“Let Every Mortal Leap for Joy”: Apocatastatic Hymnody in Orthodox Worship

 by Brad (Reader Irenaeus) Jersak, Ph.D.

“The primary means of theological education
in the Orthodox Church is through worship.”
~ Archbishop (ret.) Lazar Puhalo

Hymnody as Theology

I began my decade-long journey toward Orthodoxy in 2003 under the tutelage of Vladika Lazar, the abbot of All Saints of NA Orthodox Monastery (OCA) and my spiritual father. By the time he chrismated me in 2012, this living library of patristic thought had immersed me in key works of the church fathers, rarely without citing their words verbatim and in context. And yet my theological re-education was nevertheless deficient. How so?

Both he and my friend Fr. Michael Gillis (Antiochian Orthodox) insisted that I could study the works of the fathers, the councils and canons forever and still miss the tone and texture of Orthodoxy. Ethos matters. The great saints are essential to our interpretation of “the faith once delivered” but the heart of the church must be experienced in worship—in the hymns and choreography, the symbols and cycles of church fasts and feasts. The faith is not studied into our hearts, but prayed in, for Orthodox worship is the drama of redemption absorbed through the interactive prayers of the people.

After my chrismation, I was soon tonsured as a “reader” in the church and began to chant the church’s hymns through Vespers, Matins and the Divine Liturgy week after week. The effect of the 8-week cycle of repetition over the first year was like augering a hole through my icy heart until living water gushed up from within. What my mind could not conceive, my nous began to perceive. Not that I’ve arrived but I can say that one year in the courts of the Lord outpaced the previous ten in patristic studies and 50 years of modern Bible studies, colleges and seminary.

What I share below may seem irrelevant to those of other Christian traditions, but I would encourage them to think of them as “our hymns” in that many of them predate the great schism or Protestant Reformation. In other words, if what the church historically professed as gospel during worship matters, they belong to the whole church—to you.

Apocatastatic Hymnody

When we come to discussions concerning apocatastasis—the “restoration of all things” or ultimate redemption—I understand how Catholics and Protestants must work out that debate on their own terms and with their own tools. The biblicist descendants of sola scriptura are, of course, concerned only with what the Bible says or doesn’t say. But “evangelical universalists” from George MacDonald to my friend Robin Parry think more broadly, historically and theologically, while maintaining a firm footing in Scripture. Roman Catholics must also work within their tradition, councils and catechisms—and through the ressourcement movement (Rahner, de Lubac, Balthasar, Ratzinger et al), attend seriously to the patristic tradition.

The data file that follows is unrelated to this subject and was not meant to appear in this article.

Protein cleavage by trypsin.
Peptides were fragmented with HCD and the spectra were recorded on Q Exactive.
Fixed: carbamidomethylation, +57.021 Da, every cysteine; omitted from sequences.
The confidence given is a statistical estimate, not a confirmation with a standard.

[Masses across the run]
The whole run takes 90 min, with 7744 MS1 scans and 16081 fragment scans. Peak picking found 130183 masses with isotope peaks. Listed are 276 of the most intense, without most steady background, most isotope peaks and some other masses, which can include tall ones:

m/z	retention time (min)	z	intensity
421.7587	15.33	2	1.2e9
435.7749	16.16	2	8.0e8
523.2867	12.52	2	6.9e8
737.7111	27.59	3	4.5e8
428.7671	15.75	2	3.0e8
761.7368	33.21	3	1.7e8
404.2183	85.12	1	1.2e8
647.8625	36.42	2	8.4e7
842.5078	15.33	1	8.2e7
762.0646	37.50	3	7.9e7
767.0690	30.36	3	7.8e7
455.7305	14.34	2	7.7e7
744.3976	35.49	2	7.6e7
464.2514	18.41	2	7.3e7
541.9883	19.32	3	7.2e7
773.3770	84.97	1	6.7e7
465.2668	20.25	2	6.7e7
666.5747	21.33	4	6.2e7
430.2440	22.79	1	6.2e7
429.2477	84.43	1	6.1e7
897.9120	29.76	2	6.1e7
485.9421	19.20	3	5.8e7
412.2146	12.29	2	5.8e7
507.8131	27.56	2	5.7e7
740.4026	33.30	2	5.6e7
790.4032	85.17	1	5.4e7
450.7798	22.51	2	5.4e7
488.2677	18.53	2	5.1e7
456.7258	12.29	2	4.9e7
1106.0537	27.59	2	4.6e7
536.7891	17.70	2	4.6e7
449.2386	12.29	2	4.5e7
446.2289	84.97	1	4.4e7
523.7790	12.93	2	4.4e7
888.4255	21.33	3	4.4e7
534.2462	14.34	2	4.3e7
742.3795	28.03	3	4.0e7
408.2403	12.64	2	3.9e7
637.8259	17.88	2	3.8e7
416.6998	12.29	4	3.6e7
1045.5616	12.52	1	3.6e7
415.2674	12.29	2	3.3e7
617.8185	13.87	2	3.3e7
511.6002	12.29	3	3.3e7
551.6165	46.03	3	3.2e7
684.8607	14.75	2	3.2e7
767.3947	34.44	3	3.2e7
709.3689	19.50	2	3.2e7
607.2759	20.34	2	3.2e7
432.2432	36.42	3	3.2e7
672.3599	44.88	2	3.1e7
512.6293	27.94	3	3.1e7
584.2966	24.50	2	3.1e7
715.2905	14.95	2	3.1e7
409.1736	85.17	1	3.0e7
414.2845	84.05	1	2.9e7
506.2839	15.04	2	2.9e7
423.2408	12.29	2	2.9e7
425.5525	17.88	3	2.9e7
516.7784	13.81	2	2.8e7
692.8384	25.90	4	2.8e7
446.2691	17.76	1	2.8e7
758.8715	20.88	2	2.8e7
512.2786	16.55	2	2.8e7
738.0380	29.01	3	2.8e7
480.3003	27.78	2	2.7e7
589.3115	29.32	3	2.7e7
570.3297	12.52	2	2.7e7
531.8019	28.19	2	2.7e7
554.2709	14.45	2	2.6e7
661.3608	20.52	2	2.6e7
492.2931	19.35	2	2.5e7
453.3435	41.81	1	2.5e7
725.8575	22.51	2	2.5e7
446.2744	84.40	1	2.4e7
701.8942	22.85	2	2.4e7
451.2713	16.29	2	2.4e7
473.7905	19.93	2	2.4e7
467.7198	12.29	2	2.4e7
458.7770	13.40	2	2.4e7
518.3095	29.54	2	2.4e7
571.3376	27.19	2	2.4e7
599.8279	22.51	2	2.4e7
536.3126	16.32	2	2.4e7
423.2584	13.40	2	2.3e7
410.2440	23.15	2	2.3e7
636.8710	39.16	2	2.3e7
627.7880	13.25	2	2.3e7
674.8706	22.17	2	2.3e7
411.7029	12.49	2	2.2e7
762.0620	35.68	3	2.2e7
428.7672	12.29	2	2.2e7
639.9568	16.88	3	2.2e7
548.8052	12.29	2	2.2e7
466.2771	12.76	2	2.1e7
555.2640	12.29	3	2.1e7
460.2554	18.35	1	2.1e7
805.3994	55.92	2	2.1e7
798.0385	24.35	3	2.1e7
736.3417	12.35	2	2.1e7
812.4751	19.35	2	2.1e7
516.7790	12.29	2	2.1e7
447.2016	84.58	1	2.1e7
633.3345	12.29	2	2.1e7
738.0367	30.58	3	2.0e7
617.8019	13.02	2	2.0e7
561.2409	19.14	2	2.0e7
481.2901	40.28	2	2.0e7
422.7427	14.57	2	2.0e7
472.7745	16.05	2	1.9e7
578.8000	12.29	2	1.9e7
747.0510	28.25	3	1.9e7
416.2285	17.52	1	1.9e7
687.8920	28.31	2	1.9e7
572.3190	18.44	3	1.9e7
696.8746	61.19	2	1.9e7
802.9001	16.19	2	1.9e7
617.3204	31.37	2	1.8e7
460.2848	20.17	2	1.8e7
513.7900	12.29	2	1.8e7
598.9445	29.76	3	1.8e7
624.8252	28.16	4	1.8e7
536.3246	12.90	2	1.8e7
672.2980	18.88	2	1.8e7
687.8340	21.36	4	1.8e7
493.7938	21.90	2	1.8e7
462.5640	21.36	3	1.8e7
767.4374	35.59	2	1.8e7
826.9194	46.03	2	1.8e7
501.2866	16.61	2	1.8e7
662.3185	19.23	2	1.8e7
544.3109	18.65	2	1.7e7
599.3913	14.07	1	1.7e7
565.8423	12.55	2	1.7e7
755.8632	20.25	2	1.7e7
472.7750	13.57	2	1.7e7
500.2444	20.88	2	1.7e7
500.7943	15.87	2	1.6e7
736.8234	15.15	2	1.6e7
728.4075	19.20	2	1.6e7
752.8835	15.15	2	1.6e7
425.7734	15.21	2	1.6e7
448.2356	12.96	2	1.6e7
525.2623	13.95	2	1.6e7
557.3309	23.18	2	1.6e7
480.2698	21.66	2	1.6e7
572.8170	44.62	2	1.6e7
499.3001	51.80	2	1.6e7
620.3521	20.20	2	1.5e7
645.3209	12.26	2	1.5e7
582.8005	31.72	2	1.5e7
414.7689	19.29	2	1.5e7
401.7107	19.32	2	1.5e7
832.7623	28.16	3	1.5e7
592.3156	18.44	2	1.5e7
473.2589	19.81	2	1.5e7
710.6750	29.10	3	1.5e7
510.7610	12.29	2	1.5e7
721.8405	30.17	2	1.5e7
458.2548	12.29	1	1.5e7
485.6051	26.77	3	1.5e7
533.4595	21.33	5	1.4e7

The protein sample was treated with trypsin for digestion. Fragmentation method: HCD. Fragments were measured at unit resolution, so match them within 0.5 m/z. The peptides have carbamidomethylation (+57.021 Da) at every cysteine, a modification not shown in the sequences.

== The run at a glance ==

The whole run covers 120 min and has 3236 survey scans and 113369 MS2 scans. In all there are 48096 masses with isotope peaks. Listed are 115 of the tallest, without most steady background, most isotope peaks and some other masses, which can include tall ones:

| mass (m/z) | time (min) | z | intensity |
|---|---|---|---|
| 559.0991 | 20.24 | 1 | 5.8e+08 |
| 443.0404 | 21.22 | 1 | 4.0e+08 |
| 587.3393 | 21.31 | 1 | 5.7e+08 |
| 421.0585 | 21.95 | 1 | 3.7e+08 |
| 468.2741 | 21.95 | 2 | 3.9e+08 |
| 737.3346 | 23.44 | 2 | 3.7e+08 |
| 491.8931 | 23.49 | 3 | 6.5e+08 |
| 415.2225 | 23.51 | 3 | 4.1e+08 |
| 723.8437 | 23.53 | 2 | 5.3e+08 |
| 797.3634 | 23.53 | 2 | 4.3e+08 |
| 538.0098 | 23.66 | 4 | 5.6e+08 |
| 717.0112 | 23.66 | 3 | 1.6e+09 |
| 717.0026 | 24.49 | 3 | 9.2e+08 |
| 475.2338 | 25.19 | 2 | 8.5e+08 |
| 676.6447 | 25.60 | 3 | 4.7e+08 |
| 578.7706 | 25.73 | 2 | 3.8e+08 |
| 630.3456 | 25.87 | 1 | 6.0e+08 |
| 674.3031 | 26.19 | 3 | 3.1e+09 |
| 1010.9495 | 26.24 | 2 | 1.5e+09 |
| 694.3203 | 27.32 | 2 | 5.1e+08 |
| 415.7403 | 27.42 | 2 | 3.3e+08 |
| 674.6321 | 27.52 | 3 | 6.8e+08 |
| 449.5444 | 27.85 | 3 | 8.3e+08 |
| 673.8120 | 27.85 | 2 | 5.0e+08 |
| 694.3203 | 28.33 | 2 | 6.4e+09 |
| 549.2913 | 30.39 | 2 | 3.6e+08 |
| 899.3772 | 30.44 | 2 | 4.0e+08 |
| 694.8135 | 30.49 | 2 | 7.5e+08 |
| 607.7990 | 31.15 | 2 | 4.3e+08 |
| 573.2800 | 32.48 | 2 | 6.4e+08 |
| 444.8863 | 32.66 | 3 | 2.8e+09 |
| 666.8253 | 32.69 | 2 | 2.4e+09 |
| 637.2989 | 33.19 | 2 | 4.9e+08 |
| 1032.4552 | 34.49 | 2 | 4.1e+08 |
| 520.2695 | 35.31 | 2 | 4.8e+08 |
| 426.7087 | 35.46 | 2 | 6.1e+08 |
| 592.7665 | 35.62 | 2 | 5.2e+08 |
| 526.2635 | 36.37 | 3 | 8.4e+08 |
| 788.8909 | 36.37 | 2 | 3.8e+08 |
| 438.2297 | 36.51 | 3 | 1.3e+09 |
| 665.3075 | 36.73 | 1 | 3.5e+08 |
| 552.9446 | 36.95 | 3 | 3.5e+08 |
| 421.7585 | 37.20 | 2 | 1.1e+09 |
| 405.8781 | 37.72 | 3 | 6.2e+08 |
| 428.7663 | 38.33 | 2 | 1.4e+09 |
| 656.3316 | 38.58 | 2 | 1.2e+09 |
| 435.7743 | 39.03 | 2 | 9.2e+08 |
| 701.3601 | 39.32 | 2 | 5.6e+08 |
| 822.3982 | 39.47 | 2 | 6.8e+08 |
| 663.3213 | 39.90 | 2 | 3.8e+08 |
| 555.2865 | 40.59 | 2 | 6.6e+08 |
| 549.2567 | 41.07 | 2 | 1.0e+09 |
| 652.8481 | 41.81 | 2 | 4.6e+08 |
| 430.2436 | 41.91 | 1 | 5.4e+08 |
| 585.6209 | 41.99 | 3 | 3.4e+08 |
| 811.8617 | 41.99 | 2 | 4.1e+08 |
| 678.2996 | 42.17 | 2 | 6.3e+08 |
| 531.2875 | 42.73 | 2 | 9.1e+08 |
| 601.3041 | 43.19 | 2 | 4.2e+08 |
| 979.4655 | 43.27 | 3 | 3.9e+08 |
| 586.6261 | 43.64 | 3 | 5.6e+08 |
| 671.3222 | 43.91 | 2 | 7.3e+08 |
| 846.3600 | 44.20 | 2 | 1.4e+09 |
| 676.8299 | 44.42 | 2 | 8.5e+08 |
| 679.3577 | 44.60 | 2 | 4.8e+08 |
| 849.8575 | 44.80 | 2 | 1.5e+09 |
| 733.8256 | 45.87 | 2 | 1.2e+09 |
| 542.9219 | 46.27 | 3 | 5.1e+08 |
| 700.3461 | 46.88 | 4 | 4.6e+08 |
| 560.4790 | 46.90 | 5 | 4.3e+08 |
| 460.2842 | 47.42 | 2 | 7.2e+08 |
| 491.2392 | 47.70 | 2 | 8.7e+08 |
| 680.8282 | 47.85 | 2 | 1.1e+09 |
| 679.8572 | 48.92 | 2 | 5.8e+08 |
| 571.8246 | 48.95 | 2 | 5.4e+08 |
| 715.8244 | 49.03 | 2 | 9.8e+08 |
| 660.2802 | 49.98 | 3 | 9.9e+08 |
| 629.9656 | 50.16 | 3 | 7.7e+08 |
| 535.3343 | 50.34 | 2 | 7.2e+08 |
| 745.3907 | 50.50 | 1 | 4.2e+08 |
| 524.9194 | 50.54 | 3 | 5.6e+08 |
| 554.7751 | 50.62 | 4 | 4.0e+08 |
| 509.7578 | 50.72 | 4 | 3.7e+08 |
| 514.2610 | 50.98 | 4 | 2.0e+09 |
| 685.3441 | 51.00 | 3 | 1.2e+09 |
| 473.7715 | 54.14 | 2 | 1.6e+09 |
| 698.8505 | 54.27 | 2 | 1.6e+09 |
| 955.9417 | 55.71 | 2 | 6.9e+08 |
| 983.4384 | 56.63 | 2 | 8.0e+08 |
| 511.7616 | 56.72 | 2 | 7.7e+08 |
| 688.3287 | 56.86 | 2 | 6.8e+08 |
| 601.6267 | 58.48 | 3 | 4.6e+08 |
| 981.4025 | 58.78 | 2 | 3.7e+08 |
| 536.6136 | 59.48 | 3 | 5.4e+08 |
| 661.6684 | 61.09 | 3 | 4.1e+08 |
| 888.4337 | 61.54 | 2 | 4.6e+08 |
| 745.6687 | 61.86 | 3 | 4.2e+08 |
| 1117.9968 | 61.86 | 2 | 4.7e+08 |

But in the Orthodox world, there can be no excuse for ignoring or displacing the centrality of worship to our theological education with reductionist debates about the fifth council or proof-texting the Fathers. And this is especially true when it comes to the question of apocatastasis. I am utterly bewildered by the apparent ignorance among Orthodox voices who overlook the universal implications of our hymnody. They cannot possibly be participating in our worship or if they are, must zone out as we sing or chant the ancient hymns week after week. Hundreds of these songs permeate our liturgy.

Fr. Aidan Kimel asked if I would write an article for Eclectic Orthodoxy detailing the “universal suggestiveness of Orthodox hymnody.” I regret that I cannot. There is nothing suggestive about it. Rather, our kontakia and troparia, our typika and canons, are a continuous bold declaration that what Christ accomplished through the Cross, his conquest into hades and his glorious resurrection, was for all humanity, affects all humanity and calls all humanity. They comprise the gospel announcement that Christ is victorious over death and has raised up humanity with himself. Therefore, “let every mortal leap for joy!”

At the reader’s stand, I don’t choose what to read … the prescribed readings are handed to me and I chant what I’m given without warning or rehearsal. The surprising statements that come from my mouth often lead me to take a quick screenshot on my smartphone for future reference before Dmitri can turn the page or switch books. The hymns that follow are taken from those moments of rapture when I’m undone by early Christian worship.

I will italicize key phrases and offer some commentary along the way. Please, do not skim through the hymns. In fact, I suggest standing up and saying these hymns out loud as prayers. While Orthodox believers are discouraged from teaching apocatastasis as dogma, the debate should not be without reference to our profoundly inclusive hymnody.